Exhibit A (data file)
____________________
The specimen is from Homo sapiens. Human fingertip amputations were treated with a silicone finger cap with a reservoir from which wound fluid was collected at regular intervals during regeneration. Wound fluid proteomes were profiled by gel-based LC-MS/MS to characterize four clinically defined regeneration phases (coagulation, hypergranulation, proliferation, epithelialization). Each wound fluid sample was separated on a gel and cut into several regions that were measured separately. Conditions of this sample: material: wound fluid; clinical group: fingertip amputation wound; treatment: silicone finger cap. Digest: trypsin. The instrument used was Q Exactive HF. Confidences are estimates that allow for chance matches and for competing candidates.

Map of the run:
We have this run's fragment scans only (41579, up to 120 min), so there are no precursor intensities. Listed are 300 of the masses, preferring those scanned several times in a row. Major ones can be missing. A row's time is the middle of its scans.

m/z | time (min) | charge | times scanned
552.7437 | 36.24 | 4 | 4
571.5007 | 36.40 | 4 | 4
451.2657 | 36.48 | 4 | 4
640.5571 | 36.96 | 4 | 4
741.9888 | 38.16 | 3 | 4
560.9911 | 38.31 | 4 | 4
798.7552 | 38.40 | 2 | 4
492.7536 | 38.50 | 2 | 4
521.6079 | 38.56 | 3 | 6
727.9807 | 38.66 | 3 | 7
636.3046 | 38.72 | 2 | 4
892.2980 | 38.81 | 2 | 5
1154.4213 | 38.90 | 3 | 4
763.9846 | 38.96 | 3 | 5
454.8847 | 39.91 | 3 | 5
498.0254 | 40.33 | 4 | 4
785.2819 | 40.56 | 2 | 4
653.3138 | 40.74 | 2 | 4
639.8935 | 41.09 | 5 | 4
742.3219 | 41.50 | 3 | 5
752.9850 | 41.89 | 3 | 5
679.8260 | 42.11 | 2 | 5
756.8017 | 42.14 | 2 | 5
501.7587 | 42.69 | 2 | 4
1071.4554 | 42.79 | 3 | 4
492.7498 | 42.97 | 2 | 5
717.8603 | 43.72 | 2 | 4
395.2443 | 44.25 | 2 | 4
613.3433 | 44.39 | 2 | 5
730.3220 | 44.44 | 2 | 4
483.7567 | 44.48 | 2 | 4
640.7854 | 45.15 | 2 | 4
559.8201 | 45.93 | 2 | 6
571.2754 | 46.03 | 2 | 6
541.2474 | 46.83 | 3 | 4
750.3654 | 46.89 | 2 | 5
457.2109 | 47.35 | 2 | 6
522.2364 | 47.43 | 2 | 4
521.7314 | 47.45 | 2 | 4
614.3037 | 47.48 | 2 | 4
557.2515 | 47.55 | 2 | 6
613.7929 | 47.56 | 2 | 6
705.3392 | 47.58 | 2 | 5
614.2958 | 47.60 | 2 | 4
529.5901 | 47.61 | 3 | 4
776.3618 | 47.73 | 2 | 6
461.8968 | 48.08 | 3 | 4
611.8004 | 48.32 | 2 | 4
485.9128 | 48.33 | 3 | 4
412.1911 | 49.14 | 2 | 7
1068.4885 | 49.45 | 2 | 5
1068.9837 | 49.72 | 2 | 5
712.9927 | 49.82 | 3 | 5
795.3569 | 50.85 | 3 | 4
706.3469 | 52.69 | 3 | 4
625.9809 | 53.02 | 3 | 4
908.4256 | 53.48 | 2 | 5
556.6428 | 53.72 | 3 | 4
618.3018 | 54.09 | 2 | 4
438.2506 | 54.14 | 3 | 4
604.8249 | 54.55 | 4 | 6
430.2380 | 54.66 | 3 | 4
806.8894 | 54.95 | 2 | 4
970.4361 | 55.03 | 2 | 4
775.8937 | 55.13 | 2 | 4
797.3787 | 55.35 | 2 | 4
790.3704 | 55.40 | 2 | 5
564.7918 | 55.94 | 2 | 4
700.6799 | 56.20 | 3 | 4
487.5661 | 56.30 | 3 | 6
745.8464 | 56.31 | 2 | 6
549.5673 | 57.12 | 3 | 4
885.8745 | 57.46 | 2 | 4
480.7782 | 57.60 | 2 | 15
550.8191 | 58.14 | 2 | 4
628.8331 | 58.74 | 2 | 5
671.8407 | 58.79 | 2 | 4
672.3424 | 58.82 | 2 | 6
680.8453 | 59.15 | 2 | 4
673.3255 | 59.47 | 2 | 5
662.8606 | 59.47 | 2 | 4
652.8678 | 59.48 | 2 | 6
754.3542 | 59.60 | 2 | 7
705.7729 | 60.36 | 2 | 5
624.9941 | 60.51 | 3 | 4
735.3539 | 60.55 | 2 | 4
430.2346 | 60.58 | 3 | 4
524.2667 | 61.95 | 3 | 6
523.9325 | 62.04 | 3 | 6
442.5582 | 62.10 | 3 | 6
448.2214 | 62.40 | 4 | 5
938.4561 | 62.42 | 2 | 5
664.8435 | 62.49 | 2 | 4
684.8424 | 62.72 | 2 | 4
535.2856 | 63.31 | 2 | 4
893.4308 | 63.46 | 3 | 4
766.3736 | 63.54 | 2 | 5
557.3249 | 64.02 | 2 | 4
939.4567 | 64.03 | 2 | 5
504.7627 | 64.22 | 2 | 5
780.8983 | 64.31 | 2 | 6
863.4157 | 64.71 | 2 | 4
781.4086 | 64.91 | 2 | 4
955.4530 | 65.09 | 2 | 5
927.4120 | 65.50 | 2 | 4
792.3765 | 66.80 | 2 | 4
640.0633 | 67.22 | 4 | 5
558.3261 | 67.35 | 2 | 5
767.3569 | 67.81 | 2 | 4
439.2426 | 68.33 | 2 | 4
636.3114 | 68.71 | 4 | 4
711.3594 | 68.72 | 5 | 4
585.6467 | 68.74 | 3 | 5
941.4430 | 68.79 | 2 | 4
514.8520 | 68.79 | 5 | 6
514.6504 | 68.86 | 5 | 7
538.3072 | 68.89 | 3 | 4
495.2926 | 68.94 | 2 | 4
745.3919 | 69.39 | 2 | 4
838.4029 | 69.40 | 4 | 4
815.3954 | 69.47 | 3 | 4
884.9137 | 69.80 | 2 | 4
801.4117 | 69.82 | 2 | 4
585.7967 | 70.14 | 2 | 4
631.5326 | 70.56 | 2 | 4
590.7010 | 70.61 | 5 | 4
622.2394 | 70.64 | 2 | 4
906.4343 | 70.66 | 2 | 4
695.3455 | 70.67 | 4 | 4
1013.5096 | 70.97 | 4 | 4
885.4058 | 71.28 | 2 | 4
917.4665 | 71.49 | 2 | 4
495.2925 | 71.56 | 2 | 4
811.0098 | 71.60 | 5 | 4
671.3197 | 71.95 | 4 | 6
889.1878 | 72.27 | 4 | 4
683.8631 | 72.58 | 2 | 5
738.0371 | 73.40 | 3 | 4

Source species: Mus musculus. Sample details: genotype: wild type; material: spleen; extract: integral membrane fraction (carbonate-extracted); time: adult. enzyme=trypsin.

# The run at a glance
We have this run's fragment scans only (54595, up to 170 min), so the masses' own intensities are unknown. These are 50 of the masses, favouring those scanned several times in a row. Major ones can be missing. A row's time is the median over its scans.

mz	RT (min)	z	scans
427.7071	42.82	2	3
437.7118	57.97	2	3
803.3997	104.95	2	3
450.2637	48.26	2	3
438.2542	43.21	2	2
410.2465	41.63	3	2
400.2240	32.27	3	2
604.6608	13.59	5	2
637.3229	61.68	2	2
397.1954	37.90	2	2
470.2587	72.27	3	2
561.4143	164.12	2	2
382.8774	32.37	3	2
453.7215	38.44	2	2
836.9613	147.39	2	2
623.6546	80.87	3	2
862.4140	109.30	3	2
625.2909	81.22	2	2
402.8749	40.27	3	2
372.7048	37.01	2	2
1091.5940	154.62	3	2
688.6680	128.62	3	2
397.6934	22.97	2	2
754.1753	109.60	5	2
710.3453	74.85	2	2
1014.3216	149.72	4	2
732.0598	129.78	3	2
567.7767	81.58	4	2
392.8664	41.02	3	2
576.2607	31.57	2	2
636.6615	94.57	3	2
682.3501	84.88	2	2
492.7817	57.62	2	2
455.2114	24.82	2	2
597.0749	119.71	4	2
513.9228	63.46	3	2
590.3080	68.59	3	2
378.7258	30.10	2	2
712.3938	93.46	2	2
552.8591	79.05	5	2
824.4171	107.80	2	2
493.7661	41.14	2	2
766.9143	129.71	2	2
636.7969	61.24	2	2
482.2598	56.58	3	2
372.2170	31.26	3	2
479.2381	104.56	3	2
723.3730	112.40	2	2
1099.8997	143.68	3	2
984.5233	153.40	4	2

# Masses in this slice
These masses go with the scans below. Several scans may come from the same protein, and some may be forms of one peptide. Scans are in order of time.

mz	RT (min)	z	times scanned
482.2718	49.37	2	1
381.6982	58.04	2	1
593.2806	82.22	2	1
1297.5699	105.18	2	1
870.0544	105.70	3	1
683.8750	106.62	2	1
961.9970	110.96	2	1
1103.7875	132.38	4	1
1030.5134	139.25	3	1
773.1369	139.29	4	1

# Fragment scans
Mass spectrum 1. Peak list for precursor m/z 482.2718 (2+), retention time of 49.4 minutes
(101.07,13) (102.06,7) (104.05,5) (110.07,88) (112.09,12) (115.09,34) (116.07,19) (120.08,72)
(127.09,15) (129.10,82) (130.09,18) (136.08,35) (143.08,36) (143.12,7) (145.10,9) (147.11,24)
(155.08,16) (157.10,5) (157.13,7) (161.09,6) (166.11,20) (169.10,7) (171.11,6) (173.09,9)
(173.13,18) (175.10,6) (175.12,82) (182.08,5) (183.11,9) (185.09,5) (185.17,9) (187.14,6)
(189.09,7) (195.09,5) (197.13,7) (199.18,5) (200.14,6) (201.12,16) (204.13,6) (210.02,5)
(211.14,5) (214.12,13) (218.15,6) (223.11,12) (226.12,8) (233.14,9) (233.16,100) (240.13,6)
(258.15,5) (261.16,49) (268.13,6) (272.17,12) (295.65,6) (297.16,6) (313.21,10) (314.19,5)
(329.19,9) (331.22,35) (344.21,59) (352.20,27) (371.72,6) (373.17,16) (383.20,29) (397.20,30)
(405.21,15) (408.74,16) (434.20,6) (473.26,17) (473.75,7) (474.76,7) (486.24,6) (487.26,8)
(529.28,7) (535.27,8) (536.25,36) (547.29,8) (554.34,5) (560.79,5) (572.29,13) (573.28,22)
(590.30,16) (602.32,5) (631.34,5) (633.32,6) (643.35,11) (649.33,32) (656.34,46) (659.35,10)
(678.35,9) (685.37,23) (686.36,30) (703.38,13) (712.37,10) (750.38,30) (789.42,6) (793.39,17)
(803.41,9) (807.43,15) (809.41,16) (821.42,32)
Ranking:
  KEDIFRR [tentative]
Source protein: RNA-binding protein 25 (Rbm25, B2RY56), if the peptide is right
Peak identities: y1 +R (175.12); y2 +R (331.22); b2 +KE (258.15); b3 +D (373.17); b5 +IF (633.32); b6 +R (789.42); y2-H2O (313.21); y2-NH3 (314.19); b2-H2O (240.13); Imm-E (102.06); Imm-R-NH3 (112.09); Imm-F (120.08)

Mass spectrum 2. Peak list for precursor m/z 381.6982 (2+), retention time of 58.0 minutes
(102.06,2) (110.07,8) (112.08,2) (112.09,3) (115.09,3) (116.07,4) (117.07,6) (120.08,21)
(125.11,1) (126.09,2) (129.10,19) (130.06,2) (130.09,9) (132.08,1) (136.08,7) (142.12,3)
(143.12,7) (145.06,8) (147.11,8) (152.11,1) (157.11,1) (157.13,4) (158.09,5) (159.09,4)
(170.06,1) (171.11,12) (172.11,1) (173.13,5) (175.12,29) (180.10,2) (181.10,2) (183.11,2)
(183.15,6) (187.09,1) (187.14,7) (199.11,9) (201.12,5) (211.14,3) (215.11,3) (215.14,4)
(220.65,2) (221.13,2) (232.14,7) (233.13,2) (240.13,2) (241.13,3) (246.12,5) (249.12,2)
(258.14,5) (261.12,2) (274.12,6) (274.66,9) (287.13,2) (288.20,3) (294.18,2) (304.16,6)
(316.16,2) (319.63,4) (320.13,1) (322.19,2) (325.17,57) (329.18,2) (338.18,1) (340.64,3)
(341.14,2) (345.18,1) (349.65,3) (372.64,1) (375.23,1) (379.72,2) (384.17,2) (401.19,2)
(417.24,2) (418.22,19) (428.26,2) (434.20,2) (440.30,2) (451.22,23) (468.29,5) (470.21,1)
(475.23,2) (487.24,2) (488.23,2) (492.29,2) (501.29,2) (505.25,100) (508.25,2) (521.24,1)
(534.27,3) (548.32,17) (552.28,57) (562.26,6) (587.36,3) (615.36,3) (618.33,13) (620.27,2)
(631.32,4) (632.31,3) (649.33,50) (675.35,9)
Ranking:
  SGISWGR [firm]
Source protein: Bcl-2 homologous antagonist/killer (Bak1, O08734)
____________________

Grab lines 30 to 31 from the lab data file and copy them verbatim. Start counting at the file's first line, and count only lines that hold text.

492.7498 | 42.97 | 2 | 5
717.8603 | 43.72 | 2 | 4